1962 Ferrari 330 TRI/LM
As raced at LeMans, the 330 TRI/LM was the last in a long running and highly successful series of Ferrari Testa Rossas. In this regard, it was the most developed and benefited from all the versions which came before it. But, our feature car also has the distinction of being a unique prototype that won at LeMans. This is certainly one of the most important Ferraris.
In the early sixties, Ferrari won Lemans three consecutive years with front-engine Testa Rossas. The last of these victories marked the end of an important era for Ferrari and sports car racing. After their LeMans victory, piloting the final and definitive Testa Rossa, Phil Hill and Olivier Gendebien become the last winners of the event in a front engine car.
Hill and Gendebien’s car was a unique version of the 250 Testa Rossa built on chassis #0808. This chassis started life in 1960 as a factory-run works car bearing chassis #0780 and ran the Targa Florio and LeMans. It was upgraded in 1961 with the twin nostril front end and kamm rear tail for another full season. Despite several crashes, it remained with the Factory team, and was constantly repaired and upgraded each season. For 1962, Ferrari modified the car so drastically, they issued a new chassis number for their one-of creation.
Built in response to LeMans’ new four liter restriction, #0808 was lengthened to accept a much larger four liter engine borrowed from Ferrari’s Superamerica range. This engine block was combined with Testa Rossa style cylinder heads which had six 2-barrel Weber 42DCN carburetors mounted to them. With such a specification, #0808 became the most powerful Testa Rossa, producing nearly 400 bhp (290 kw).
For LeMans, #0808 was entered in an experimental class which made their primary opposition a trio of Maserti Tipo 151s, one of Maserati’s final front engine designs. When all the Maseratis dropped out by the half way point, the 330 had an obvious advantage and finished 42 miles ahead of the second place 250 GTO.
The win at LeMans was a rather obvious outcome as #0808 was made of tried and tested components that worked well with the limits of the experimental class regulations. Hill and Gendebien led for virtually the entire race to win their third Testa Rossa victory at LeMans in a row. A stunning record!
After the 1962 season, and their highlight victory at LeMans with #0808, Ferrari retired the Testa Rossa line which was replaced by the 250P, Ferrari’s first prototype with a midship V12.
#0808 Since Le Mans
The history of 0808 since its LeMans victory is an interesting one. After the race, it was sold to Chinetti’s NART team. Under him, the car again raced Lemans in 1963. Unfortunately, the car suffered a bad accident, and luckily the driver was unharmed. This was the last racing effort for 0808.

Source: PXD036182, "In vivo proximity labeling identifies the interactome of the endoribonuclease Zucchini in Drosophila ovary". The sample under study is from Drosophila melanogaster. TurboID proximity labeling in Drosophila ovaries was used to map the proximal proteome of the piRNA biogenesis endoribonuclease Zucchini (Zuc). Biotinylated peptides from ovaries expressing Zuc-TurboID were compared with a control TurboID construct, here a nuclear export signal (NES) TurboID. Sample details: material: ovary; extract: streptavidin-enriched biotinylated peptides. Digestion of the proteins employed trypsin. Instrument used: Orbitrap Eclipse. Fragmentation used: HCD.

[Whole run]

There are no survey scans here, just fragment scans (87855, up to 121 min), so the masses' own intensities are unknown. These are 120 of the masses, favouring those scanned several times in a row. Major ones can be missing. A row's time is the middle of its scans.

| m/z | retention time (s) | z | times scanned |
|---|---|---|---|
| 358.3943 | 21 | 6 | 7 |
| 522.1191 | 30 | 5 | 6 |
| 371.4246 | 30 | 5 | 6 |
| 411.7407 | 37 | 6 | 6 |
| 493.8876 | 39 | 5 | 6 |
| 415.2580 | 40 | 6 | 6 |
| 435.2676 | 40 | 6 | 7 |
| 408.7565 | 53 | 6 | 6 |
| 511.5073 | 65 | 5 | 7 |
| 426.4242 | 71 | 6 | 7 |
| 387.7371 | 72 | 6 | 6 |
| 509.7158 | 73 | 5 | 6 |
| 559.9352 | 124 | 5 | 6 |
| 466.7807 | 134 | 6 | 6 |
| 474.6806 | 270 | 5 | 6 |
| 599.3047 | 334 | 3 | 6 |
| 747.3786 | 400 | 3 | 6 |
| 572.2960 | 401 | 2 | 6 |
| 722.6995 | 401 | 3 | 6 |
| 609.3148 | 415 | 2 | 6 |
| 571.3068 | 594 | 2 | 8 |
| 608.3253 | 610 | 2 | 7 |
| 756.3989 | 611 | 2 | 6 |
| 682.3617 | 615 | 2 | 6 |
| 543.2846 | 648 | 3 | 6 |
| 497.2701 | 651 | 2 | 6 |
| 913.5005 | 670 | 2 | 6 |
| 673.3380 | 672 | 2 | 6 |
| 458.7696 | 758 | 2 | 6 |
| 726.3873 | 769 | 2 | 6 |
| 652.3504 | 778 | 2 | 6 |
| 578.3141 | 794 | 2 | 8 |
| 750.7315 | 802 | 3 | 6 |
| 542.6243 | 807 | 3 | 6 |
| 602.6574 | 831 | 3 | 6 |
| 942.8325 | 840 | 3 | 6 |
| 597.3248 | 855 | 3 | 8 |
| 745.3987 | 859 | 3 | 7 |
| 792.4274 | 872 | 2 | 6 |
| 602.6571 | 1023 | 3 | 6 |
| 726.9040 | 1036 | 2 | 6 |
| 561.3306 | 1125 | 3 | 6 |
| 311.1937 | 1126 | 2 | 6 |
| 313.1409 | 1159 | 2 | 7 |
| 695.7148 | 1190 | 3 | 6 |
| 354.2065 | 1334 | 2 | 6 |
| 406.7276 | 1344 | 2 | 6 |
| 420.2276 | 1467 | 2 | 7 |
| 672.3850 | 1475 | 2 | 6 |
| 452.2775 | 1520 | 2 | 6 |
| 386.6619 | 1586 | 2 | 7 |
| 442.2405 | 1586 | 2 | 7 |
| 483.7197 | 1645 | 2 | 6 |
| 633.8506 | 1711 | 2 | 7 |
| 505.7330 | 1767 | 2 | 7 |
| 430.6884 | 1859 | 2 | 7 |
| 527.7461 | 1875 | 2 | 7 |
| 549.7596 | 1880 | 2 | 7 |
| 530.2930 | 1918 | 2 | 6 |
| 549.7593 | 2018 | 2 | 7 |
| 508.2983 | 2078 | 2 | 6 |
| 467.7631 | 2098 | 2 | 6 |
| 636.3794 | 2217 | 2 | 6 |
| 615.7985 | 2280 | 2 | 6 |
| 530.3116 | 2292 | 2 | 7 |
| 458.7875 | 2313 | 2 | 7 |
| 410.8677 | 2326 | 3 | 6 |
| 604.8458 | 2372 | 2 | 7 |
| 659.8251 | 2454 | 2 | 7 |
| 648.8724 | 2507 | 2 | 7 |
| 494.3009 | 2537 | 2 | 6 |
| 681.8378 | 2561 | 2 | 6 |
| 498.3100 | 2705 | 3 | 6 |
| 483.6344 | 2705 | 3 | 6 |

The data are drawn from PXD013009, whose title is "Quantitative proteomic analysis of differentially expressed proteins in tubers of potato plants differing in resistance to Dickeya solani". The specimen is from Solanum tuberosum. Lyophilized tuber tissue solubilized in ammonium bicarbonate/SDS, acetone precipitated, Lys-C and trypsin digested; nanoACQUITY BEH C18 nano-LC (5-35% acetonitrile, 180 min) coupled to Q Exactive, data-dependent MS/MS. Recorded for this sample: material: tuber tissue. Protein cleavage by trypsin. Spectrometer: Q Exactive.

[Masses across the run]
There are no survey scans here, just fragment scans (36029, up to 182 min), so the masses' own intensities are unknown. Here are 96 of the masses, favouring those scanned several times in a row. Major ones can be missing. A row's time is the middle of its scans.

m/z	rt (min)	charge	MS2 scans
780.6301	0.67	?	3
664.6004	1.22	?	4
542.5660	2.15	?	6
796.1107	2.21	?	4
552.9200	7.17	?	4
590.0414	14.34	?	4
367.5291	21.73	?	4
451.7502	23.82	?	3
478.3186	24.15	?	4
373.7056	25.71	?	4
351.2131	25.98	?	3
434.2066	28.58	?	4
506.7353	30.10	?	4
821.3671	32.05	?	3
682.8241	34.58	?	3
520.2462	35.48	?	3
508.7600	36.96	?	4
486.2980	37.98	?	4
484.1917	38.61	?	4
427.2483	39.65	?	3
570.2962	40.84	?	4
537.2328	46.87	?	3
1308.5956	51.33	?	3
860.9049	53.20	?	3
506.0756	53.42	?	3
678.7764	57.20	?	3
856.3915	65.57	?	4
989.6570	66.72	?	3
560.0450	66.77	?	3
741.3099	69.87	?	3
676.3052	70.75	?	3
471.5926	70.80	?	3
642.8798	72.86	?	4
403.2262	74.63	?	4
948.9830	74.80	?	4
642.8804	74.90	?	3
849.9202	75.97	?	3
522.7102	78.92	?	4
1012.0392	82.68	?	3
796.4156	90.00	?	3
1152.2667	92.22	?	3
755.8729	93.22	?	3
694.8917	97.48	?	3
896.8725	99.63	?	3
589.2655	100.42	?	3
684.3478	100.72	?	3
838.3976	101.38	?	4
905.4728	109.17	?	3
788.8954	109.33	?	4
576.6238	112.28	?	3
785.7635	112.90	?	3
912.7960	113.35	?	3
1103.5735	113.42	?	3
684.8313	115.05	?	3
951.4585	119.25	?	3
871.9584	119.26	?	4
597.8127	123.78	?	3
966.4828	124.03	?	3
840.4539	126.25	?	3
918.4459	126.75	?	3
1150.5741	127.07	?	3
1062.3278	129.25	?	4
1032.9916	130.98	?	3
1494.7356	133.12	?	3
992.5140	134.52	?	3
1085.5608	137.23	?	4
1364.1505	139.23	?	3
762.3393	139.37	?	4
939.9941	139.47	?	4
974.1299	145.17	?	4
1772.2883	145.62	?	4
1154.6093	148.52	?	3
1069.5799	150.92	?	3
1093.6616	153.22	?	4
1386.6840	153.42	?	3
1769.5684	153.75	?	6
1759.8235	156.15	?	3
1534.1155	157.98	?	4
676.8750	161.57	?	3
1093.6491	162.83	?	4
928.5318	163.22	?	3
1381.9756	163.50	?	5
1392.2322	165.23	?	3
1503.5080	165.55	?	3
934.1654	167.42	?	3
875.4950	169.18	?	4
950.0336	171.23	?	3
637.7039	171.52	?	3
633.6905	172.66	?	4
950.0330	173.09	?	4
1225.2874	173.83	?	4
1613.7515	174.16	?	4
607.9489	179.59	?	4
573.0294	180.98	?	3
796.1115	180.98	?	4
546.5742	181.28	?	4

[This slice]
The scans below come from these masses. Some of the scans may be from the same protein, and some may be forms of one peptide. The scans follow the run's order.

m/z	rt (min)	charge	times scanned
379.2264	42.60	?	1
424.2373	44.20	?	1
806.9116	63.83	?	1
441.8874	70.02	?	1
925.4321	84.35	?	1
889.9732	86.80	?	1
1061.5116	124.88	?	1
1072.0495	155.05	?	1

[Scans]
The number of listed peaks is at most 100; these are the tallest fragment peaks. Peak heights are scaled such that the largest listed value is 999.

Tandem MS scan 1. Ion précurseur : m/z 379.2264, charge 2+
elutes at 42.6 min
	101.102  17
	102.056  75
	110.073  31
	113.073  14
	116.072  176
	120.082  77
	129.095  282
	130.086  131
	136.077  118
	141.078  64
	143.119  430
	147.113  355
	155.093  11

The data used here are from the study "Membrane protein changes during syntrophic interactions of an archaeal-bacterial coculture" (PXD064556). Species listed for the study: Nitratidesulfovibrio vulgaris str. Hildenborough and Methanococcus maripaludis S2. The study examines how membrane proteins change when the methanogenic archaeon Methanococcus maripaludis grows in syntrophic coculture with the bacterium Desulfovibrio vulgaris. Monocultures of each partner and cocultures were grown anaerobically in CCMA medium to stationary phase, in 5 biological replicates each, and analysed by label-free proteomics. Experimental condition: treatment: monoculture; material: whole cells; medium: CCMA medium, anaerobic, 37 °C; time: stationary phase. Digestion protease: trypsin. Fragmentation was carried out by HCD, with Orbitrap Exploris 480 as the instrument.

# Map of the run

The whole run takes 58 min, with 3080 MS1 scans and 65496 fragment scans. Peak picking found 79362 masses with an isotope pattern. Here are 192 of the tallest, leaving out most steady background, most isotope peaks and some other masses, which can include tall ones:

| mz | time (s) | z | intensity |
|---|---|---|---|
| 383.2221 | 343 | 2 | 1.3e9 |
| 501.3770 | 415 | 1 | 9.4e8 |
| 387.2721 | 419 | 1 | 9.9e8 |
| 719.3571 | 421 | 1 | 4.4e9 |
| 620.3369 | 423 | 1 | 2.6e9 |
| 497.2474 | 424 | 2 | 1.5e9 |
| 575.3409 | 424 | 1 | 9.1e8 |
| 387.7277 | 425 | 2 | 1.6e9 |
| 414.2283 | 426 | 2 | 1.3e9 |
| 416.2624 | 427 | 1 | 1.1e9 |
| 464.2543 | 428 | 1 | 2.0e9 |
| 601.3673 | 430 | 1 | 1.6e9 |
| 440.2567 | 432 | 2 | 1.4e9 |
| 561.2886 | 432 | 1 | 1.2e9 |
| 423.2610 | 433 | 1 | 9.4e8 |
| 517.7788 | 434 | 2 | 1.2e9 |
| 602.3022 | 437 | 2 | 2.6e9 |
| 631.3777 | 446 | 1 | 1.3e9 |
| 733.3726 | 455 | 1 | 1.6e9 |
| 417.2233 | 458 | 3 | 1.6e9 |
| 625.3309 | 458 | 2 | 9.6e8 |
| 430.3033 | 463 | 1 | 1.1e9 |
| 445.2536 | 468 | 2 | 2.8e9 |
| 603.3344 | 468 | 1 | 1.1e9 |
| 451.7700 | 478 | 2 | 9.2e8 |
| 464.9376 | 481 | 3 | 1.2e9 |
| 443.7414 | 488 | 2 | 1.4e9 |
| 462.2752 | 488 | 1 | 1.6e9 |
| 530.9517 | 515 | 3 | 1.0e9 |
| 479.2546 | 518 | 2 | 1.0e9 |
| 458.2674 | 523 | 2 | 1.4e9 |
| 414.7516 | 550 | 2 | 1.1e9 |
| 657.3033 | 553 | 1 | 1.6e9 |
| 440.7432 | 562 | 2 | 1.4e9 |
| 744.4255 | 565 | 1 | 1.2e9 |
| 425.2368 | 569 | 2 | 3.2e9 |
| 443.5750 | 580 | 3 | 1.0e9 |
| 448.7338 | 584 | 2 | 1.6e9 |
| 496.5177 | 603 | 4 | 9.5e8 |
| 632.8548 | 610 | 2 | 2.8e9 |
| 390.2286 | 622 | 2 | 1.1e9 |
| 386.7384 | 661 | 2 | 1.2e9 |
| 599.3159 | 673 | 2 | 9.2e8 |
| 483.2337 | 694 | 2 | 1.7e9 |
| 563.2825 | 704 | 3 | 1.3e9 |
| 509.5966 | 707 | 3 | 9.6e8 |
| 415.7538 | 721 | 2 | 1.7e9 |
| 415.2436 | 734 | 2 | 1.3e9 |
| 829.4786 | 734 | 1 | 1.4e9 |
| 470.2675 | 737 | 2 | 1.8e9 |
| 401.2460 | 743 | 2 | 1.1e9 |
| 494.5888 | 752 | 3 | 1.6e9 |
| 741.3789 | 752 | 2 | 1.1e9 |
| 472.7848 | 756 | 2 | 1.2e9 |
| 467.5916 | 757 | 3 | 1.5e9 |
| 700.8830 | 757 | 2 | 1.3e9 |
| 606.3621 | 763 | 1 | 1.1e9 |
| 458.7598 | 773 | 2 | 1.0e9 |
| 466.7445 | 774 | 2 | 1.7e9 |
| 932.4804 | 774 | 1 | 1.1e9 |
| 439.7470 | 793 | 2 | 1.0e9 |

Chinetti had two bodies made for the smashed car by Fantuzzi, the first being an open spyder with a rear roll hoop. Eventually this was discarded for a coupe body was fitted. Hisashi Okada then took ownership for nine years and he drove the car on the roads in and around New York. The next owner was Pierre Bardinon of the famed Mas Du Clos collection. He purchased the car and went to Fantuzzi to construct an exact copy (minus glass windscreen insert) of version he originally made in 1962. Thanks to Bardinon, the car was gloriously brought back to its 1962 LeMans configuration, including its original engine and chassis.
#0808 at Auction
In August of 2002, Bardinon sold the car and it was quickly offered for public sale at the Monterey Sports Car Auction by RM Auctions. It was the first time the car had been offered for public sale and it sold 5.9 million USD plus the mandatory 10% buyers premium which put the car at 6.5 million in total. Jim Spiro purchased the car through his Fantasy Motors dealership.
In 2005, #0808 was again offered for auction, this time at the Sotheby’s Ferrari Auction at the Factory but did not sale. Two years later at the same auction #808 fetched record price of 6 875 000 EUR plus commission.
See full 1962 Ferrari 330 TRI/LM Gallery here
|built at||Maranello, Italy|
|engine||Tipo 163 Superamerica V12 w/Testa Rossa Cylinder Heads, Dry Sump Lubrication|
|valvetrain||Chain Driven SOHC, 2 Valves per Cyl|
|fuel feed||6 Twin-Barrel Weber 42DCN Carburetors|
|displacement||2968 cc / 181.1 in³|
|bore||77 mm / 3.03 in|
|stroke||71 mm / 2.8 in|
|power||290.8 kw / 390.0 bhp @ 7500 rpm|
|specific output||131.4 bhp per litre|
|body / frame||Fantussi Aluminum Body over Steel Tube Frame|
|front brakes||Dunlop Vented Discs|
|rear brakes||Inboard Dunlop Vented Discs|
|front wheels||F 40.6 x 15.2 cm / 16.0 x 6.0 in|
|rear wheels||R 40.6 x 17.8 cm / 16.0 x 7.0 in|
|f suspension||Double Wishbones|
|r suspension||Double Wishbones|
|wheelbase||2418 mm / 95.2 in|
|front track||1354 mm / 53.3 in|
|rear track||1350 mm / 53.1 in|
|transmission||5-Speed Testa Rossa Transaxle w/Upgraded Internals|
Sources and Further Reading
Bluemel, Keith. ‘A Ferrari of Many Guises’. Cavallino 141, July 2004.
Carey, Rick. ‘Lot #143, Ferrari 330 TRI/LM’. Monterey Sports Car Auction, August 2002.
Finn, Joel E. Testa Rossa V12, Newport Press: 1979.
Pritchard, Anthony. Scarlet Passion, Haynes: 2004.